In our nth annual LungA article, we find the event is still a pretty great one
Returning to Seyðisfjörður for LungA was a bit like rediscovering the hand carved jewellery box grandma gave me a little too early in life; it remained beautiful, but came with the realisation that it was perhaps initially under-appreciated. Now I took the time to observe the graceful interactions that defined its very existence, down to each etch, spring and screw. This time I sought to investigate the authentic process of each project and put into words the unique aura that encompasses LungA.
“Collaboration is the heart and soul of this festival,” commented founder and manager Björt Sigfinnsdóttir, discussing the essence of LungA. One hundred and thirty participants had spent the entire week toiling away on group projects using various modes of artistic expression, ranging from VJ-ing to fashion photography to instrument building and everything in between. Each workshop focused on a different medium for art and explored the act of reflexivity—turning outcomes back onto themselves and posing questions that led to further questioning, rather than answers. Ephemeral balloon journey
Nearly every seat in the cinema was occupied by anxious chatter when Dark Matters took the stage as the first workshop on the agenda. Boards of Canada accompanied the ‘Water Compilation,’ a series of abstract images of seaweed and wandering waterfalls with a morphing geometric overlay. Stuttering across the screen, the shots kept a downbeat tempo yet never veered into any sense of narrative or clarity. The ‘Demon Compilation’ was constituted by reds and darker tones and unnerving images of worms and desolate landscapes, but continued using geometric shapes in the forefront, joining both pieces into a tribal-esque whole.
With only a moment for our eyes to adjust we were promptly instructed to follow the yellow balloon bearer to various locations along Austurvegur and Hafnargata for a series of happenings by the workshop No Limit. Our first stop was at a large rock stationed right next to the LungA centre, where a girl was sprawled on top, clinging for dear life, while caressing it with gestures only Gollum could re-enact. Next, we were led to a rectangle quickly established by white ribbon, where two women stood, nipples protruding from the unforgivably chilly July afternoon, and heads fully scarved. They launched into a duet, movements decisive yet simple, working off each other like a chemical reaction.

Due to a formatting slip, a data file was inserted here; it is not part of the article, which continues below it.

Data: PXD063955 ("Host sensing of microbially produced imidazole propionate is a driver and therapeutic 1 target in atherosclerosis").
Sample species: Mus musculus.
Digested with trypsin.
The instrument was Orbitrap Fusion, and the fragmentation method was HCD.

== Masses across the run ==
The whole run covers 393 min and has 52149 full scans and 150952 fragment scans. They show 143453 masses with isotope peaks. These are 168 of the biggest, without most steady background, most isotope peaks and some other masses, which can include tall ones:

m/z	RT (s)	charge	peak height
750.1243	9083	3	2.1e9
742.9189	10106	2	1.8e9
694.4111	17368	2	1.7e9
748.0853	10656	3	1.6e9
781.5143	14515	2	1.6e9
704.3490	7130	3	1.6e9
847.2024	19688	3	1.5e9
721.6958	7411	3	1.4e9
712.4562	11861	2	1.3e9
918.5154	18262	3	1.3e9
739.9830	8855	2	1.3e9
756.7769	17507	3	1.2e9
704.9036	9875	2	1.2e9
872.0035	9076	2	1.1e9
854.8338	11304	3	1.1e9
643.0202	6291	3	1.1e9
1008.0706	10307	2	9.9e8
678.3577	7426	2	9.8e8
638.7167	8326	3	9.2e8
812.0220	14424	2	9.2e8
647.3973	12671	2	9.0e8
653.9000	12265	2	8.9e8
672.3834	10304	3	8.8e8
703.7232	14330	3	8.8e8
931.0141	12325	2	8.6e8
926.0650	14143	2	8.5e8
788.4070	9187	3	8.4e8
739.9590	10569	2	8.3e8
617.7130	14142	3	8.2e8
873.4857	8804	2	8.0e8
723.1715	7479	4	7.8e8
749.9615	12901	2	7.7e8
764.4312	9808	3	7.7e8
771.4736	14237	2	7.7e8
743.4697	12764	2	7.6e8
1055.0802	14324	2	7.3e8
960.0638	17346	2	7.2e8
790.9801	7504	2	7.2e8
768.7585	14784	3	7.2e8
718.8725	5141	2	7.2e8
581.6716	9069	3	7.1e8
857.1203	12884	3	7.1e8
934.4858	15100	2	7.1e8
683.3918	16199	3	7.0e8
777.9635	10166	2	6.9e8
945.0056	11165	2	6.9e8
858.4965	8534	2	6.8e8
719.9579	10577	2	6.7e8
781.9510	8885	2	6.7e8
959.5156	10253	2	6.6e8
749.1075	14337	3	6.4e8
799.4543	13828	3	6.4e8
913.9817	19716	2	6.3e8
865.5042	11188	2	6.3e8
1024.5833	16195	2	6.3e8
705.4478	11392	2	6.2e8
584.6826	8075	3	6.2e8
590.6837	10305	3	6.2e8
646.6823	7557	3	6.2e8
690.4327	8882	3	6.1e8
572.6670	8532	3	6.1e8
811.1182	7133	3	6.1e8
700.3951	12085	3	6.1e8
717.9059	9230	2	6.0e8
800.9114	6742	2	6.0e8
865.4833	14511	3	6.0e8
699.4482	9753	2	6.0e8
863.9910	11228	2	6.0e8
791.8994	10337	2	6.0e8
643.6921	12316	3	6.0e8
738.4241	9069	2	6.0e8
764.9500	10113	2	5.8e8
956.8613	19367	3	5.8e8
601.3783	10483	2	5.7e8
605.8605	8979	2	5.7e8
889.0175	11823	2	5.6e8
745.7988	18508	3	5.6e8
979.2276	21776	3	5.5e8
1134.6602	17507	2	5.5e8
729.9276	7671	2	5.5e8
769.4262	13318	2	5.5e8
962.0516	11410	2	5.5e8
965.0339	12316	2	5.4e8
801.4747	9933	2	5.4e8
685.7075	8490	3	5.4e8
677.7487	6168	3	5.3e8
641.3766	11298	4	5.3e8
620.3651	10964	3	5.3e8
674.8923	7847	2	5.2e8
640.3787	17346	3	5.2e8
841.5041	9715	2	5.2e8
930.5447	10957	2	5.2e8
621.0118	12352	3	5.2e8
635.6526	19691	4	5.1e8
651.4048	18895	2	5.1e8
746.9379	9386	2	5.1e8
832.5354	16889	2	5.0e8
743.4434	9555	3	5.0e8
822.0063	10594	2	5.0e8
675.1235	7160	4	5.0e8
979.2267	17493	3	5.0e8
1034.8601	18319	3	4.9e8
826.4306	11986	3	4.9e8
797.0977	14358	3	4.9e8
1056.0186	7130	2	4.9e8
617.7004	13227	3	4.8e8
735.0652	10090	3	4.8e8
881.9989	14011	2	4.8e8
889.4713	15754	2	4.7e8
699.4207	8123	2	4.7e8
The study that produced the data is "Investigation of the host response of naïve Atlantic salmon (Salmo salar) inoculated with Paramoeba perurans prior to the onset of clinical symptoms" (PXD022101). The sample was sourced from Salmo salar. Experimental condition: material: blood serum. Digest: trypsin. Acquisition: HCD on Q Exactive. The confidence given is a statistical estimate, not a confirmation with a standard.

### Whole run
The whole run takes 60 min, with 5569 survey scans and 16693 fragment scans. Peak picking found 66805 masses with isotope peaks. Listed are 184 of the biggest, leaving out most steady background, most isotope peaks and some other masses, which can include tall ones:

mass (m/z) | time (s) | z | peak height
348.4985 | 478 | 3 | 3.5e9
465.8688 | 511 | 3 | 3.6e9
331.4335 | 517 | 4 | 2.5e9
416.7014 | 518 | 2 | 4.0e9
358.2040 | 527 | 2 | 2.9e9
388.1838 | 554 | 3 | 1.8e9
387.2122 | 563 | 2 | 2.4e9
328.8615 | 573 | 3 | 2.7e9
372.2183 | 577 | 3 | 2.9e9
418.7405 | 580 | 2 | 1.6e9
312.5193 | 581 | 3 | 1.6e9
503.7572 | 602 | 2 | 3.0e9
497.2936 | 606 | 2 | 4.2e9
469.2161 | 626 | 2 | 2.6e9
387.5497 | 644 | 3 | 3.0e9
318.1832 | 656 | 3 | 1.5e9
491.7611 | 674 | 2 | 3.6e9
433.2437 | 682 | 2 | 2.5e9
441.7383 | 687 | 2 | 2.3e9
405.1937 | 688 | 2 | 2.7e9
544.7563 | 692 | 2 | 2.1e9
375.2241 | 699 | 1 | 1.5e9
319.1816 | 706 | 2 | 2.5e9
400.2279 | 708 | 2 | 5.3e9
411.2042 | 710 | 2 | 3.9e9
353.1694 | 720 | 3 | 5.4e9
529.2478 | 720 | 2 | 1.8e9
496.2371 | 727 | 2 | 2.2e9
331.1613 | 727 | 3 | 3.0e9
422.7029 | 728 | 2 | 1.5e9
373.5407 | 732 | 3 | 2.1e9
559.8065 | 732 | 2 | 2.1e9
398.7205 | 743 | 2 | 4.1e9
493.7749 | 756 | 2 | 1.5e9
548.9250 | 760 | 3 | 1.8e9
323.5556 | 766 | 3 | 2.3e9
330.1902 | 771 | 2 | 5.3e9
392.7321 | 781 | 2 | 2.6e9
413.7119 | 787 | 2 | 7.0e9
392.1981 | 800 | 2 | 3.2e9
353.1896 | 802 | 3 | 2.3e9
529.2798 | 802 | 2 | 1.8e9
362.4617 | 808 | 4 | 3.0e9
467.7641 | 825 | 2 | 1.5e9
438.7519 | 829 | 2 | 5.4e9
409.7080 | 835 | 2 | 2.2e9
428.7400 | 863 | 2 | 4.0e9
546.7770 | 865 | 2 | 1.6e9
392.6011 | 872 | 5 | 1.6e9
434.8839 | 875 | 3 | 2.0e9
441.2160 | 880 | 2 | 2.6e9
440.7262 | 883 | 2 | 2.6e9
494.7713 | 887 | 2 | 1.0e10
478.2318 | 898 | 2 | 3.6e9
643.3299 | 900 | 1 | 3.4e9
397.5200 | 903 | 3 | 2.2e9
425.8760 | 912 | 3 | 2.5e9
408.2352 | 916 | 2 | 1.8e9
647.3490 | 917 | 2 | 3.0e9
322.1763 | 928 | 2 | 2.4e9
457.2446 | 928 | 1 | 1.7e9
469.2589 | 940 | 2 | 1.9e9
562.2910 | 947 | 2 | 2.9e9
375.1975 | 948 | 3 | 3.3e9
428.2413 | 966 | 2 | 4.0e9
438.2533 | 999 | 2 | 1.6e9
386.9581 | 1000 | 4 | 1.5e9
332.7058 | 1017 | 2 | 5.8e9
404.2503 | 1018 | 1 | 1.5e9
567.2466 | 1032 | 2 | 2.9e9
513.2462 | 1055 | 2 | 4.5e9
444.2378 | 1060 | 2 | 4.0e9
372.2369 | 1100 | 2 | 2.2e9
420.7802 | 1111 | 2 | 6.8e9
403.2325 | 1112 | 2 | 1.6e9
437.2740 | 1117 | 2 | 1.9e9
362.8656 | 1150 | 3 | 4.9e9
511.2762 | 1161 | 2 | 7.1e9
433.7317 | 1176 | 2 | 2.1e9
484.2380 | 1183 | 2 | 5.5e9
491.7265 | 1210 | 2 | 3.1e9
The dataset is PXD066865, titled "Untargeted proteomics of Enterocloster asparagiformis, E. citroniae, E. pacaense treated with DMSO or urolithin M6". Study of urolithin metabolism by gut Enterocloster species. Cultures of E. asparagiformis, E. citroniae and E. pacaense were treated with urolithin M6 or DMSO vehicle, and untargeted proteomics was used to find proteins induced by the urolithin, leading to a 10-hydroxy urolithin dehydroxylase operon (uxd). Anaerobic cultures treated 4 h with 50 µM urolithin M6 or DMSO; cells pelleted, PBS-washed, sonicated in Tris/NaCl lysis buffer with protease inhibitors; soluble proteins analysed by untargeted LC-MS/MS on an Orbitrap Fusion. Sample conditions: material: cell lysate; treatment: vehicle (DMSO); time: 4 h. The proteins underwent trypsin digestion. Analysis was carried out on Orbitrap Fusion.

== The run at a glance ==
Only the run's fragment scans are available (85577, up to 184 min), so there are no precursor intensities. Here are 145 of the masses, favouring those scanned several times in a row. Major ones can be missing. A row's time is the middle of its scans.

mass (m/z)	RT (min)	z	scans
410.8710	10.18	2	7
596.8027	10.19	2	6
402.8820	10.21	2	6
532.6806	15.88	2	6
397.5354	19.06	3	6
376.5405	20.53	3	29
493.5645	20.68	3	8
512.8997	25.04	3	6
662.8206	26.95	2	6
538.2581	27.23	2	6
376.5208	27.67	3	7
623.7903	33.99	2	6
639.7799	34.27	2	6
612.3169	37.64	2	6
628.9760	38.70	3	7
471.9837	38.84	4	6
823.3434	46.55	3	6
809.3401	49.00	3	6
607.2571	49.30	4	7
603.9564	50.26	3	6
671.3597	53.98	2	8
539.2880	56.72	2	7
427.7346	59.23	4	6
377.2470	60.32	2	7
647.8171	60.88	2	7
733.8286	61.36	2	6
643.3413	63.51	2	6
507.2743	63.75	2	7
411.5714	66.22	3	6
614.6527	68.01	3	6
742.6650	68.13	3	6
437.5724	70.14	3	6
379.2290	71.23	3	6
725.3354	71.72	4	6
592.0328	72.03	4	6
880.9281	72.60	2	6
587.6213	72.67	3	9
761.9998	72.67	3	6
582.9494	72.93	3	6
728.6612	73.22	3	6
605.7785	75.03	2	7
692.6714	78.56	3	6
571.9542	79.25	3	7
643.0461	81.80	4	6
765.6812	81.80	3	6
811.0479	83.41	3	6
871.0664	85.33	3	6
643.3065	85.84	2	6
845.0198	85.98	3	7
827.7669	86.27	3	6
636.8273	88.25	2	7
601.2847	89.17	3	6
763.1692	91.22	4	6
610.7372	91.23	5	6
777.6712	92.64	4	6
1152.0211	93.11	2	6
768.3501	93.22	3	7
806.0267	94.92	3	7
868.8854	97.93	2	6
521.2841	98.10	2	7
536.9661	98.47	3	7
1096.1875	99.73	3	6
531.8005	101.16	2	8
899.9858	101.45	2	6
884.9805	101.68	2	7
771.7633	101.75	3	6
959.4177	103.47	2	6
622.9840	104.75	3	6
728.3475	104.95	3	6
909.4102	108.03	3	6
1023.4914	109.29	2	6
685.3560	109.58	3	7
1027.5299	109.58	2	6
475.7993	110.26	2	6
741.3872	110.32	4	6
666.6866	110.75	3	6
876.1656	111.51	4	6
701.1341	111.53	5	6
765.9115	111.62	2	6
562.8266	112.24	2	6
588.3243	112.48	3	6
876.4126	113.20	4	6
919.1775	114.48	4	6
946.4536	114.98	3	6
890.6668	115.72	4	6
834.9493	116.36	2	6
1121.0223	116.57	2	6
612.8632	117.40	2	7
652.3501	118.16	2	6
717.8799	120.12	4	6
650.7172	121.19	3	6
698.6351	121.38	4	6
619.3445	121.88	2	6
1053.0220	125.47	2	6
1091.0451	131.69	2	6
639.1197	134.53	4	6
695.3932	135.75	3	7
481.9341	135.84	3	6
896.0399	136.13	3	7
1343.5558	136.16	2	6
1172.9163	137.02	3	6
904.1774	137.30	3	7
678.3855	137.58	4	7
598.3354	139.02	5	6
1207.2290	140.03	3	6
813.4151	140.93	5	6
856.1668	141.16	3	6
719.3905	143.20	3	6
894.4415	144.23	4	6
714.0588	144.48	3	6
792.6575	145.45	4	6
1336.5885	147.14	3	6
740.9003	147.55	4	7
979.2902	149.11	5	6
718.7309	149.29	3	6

Our journey eventually led us to an abandoned warehouse, where the Magic workshop and performance took place. Confused about what this Magic thing was, a participant sort of shrugged and told me “the magic of the moment, I guess.” Appreciation of the moment was something I could get behind, but what sort of performance could that possibly lead to? Two men stood waiting, completely decked out in waterproof attire and prepared to quest into the bitterly freezing water on a raft made by LungA’s very own magicians. Sent off with an ode from Edith Piaf, the audience cheered and waved as if this may be the last we saw of them.
Filing into the local church to watch The Expansions Of The Oscillators workshop was an immediate relief from the biting wind. Overcome with a warmth I had been yearning for the past few hours, I started to take in my surroundings: the cosy pews, the sky blue walls that seemed freshly painted, and a gaggle of young people holding an assortment of indefinable instruments. “There’s been a lot of drilling, nailing, and screwing,” explained workshop leader Arnljótur Sigurðsson to kick off the ceremony. A low buzzing of laughter ensued, as his innuendo was seemingly accidental. The orchestra broke into song, easing their way in and out of intensity and finding and losing a groove in a jam band-y fashion. “All of the instruments were made from scraps we found dumpster diving,” explained Jóhann Kristinsson, “it’s illegal in Reykjavík, but not in Seyðisfjörður!” Madness in the method
Of course one couldn’t entirely disregard the drunken bafoonery, debauchery, indulgence—whatever one chooses to call it—that happens at LungA because frankly, it’s a reoccurring theme at the tiny festival. Saturday evening’s weather was less than ideal, with a snarling cold wind, consistently puttering rain, and temperatures my poor American flesh only has patience for in the dead of winter. However, one puts these obstacles aside to attend the evening’s concerts, this year featuring headliner Retro Stefson. Claiming the stage at nearly midnight, the crowd was a hearty drunk and ready for a bit of enthusiasm. And that’s exactly what they provided, a series of fist pumping, jumping, and ass bumping. Their control over the audience was obviously working for them, as my neighbours complained about my indifference, but eventually I found myself head bobbing with my hips swaying, and forgetting about the vile taste of Koskenkorva.
In the end, perhaps that moment encapsulated exactly what I, and everyone who participated in LungA, were meant to learn: the process of letting go. Letting go of expectations, letting go of doing things one way, letting go of the past, of your usual routine, and just being entirely present in each moment. Flights provided by Air Iceland. Book flight to Egilsstðir (near Seyðisfjörður) at www.airiceland.is or call +354-5703000
Rounding out their twelfth year of attracting art enthusiasts and novices alike, LungA still remains an arts festival to be experienced by all. Located in the small eastern town of Seyðisfjörður, with a population breaching 700 people, the town came alive for their annual week-long festival held this year during July 16–22. Following a week of guided workshops, the festival concluded with a mixture of performances, exhibitions, music shows and, of course, partying.